When people look at a bee, there is a good chance that they will claim that humans have nothing in common with the makeup of bees. Until recently that might have held up scientifically, but now a new study has discovered that bees and humans both have what is referred to as novelty-seeking. It seems that trait is related back to the same genes.

Novelty seeking is simply a personality trait that has to do with exploration, impulsivity, extravagance, and disorderliness. Most humans possess this trait at a certain level. Those who like to go mountain climbing and jump out of airplanes obviously have more than other types of people. Bees have their own type of “explorers.” We refer to this type of a bee as a scout.

The scout is the bee that goes off without being instructed to do so and finds food for the hive. Gene Robinson, an entomologist and geneticist at the University of Illinois, and a graduate student Zhengzheng Liang conducted a study to find the comparison of this trait in bees with that of humans.

The study focused on a hive that was placed in an outdoor enclosure with mesh walls. Liang placed “a jar with a yellow flower pattern and faint scent” in the enclosure for the bees to eat. To identify the scouts, Liang then placed one alternative jar somewhere in the enclosure for three-consecutive days. Scouts were identified as those who visited at least two other jars. Those bees were dotted with ink.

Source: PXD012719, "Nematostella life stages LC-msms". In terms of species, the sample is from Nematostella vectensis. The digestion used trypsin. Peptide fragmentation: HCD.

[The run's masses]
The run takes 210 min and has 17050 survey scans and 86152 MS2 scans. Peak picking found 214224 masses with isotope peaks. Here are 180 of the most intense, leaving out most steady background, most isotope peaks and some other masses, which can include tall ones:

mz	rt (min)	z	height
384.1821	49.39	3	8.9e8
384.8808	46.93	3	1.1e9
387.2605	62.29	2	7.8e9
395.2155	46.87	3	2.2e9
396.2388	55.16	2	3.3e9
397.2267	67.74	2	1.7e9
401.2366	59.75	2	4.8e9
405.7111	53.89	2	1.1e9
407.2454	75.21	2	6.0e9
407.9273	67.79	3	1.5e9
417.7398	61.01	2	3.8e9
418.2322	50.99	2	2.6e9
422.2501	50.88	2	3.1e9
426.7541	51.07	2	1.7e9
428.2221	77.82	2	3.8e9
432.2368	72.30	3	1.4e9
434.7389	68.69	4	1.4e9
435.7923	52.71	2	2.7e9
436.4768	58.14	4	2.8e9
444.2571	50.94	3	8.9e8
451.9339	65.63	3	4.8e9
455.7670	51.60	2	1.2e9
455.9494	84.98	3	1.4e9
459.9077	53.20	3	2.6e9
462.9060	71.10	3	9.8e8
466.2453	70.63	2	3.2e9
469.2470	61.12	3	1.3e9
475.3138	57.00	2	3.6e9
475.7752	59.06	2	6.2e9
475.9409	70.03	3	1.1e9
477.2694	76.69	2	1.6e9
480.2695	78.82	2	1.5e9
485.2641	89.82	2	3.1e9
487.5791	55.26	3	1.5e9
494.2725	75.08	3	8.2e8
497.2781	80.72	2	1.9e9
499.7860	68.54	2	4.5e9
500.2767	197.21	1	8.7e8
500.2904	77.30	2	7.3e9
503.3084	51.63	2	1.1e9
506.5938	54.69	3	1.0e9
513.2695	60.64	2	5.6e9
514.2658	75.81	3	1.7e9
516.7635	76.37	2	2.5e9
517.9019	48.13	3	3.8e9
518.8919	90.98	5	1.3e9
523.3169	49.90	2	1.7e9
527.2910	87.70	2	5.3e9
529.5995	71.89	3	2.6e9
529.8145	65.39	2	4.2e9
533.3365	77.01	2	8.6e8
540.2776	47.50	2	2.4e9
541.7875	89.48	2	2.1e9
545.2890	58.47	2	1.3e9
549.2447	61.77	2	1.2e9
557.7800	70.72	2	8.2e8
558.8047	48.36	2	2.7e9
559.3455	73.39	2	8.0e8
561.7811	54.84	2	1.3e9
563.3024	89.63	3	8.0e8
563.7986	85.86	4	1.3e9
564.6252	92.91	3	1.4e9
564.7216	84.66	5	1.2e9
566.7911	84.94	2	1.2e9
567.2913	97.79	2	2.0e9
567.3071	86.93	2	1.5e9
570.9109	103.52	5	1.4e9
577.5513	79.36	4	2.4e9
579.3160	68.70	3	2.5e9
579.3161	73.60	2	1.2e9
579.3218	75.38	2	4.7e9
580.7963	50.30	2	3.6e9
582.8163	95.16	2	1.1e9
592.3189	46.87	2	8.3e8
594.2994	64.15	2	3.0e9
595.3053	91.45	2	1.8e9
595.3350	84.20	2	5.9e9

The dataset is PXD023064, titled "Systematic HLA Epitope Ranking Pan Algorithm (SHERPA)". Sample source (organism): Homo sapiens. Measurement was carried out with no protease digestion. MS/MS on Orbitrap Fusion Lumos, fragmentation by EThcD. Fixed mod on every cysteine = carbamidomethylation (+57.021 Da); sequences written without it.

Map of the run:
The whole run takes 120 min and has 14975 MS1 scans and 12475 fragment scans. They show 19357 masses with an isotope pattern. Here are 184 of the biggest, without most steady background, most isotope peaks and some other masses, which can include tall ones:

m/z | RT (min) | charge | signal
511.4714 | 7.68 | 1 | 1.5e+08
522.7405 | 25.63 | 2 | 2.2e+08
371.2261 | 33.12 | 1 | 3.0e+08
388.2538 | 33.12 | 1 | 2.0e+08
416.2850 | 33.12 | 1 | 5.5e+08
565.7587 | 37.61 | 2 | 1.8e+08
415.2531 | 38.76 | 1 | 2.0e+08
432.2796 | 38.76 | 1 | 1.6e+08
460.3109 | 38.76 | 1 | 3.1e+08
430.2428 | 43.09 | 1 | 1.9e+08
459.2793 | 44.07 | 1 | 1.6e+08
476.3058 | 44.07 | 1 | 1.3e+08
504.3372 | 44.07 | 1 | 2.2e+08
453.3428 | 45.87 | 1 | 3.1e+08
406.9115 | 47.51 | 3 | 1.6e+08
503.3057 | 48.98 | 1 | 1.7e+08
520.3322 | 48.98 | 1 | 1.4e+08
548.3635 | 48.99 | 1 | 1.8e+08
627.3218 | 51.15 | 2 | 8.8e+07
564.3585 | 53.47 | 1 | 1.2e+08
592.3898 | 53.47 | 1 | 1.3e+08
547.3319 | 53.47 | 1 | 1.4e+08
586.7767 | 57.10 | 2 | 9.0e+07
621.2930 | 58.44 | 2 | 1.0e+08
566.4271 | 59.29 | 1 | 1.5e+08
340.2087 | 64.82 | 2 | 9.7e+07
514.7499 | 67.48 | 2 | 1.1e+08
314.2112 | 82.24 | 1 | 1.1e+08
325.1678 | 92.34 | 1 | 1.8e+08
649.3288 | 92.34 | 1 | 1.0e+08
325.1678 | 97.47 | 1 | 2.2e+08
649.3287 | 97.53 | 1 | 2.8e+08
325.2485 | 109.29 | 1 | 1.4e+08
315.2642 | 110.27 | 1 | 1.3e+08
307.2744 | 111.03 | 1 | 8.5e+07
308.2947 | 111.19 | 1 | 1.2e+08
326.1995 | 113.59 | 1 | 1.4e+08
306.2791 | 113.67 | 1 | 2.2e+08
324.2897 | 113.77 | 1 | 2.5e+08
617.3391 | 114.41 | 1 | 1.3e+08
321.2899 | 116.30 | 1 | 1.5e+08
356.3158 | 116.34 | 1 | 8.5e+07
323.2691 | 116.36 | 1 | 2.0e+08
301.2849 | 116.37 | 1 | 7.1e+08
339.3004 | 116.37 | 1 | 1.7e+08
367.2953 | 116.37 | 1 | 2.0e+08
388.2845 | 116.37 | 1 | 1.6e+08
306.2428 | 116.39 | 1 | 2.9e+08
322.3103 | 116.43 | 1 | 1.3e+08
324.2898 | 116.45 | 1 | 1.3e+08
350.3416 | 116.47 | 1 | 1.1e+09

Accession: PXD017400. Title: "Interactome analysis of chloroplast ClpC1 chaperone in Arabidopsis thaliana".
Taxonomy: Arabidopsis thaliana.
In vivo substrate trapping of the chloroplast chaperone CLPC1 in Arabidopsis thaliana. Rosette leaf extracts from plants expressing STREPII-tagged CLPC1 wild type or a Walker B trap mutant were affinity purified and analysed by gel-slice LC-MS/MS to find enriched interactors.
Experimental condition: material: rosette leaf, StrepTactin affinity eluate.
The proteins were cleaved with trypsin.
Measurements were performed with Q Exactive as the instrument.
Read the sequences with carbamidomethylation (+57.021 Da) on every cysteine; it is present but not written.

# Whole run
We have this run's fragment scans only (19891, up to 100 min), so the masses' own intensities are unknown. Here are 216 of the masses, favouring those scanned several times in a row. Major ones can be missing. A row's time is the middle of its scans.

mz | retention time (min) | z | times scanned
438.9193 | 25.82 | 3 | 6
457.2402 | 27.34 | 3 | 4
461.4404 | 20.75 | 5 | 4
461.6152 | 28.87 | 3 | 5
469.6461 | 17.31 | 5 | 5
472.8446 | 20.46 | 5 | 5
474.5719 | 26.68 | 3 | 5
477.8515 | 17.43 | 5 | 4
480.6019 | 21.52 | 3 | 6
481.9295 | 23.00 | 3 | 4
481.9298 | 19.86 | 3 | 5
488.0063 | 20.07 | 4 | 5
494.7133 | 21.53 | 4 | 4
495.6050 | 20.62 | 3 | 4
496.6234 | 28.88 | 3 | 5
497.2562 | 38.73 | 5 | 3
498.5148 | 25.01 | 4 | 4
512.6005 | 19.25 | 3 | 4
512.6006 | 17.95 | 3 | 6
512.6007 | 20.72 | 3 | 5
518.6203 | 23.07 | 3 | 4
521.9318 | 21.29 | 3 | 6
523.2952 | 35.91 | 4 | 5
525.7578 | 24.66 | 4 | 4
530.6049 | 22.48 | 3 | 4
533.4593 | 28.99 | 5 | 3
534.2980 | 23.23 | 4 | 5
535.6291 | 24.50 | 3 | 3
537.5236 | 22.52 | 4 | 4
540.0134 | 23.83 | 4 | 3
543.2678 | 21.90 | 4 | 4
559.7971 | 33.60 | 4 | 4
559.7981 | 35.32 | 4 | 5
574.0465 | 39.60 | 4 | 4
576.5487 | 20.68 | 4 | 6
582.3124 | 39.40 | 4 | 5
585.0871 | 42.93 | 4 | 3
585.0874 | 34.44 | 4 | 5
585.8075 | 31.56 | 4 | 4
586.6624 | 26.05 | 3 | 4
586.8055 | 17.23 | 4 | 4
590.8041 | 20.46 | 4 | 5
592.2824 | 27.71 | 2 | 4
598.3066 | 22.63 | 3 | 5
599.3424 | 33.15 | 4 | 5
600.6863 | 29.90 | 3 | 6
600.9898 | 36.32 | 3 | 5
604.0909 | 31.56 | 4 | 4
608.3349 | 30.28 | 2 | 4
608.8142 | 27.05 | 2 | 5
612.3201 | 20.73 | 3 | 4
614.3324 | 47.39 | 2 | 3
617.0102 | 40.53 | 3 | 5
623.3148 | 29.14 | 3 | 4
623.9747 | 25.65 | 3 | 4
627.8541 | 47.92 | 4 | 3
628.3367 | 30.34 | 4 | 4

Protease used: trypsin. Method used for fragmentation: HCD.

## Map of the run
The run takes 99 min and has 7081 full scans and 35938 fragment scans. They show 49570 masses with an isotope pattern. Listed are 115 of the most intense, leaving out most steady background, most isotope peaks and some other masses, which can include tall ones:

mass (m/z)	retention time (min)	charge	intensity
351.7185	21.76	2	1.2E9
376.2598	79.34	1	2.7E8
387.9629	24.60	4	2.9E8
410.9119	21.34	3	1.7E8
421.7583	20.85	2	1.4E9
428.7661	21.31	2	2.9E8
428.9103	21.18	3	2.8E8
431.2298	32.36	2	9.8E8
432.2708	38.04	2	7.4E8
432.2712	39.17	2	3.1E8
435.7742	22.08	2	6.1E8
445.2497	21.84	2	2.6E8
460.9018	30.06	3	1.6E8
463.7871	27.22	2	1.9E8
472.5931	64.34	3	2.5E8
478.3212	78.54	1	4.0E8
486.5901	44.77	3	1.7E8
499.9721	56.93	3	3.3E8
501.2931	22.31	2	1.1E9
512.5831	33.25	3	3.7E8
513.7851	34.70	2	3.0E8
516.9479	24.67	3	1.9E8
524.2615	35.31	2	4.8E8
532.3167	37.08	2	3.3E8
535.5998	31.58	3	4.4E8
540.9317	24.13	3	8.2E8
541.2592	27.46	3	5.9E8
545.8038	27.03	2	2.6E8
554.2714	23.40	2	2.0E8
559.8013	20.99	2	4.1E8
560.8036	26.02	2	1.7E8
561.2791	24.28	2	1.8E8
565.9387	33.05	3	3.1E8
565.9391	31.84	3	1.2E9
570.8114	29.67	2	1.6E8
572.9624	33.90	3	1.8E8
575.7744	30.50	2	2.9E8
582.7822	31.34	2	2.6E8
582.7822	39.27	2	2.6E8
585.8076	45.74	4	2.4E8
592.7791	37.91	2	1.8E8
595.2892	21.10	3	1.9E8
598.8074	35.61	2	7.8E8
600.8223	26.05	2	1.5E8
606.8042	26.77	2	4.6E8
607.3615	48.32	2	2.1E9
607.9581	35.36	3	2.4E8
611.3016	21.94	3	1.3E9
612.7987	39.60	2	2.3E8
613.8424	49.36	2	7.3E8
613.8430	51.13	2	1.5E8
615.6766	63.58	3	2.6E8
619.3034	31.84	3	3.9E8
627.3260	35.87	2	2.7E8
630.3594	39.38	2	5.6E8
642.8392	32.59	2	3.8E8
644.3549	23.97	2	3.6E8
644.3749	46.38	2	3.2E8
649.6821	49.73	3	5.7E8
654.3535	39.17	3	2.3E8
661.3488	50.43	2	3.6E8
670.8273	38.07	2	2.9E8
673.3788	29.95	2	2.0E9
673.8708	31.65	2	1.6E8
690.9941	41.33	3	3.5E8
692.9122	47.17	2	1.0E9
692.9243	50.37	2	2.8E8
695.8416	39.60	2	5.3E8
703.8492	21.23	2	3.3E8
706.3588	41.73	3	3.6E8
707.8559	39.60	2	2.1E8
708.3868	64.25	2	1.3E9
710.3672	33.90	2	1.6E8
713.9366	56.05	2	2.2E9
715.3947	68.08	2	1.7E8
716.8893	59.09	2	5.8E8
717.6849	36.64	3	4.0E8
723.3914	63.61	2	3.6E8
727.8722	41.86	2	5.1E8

Afterwards the scouts were captured and had their brains removed.  Liang measured the difference of brain activity between scouts and non-scouts. She discovered that 16% of the bees’ 7500 genes were different between the two groups. Several of the genes discovered to have differences were those also associated with novelty-seeking in humans and other vertebrates including the “receptors for the neurotransmitters dopamine and glutamate.”

Liang then proceeded to feed sugar water laced with glutamate to non-scouts. This activated those genes, and the bees were then more likely to fly off towards jars that were moved in the enclosure. She also gave a glutamate inhibitor to scouts to prevent the effect. She did the same thing with dopamine and came to the same results.

Robinson said that the common ancestor of bees and humans could have been a flatworm, but does not expect that a scout existed at that time. He said, “Our results raise the interesting possibility that there’s a genetic toolkit for this kind of behavior.”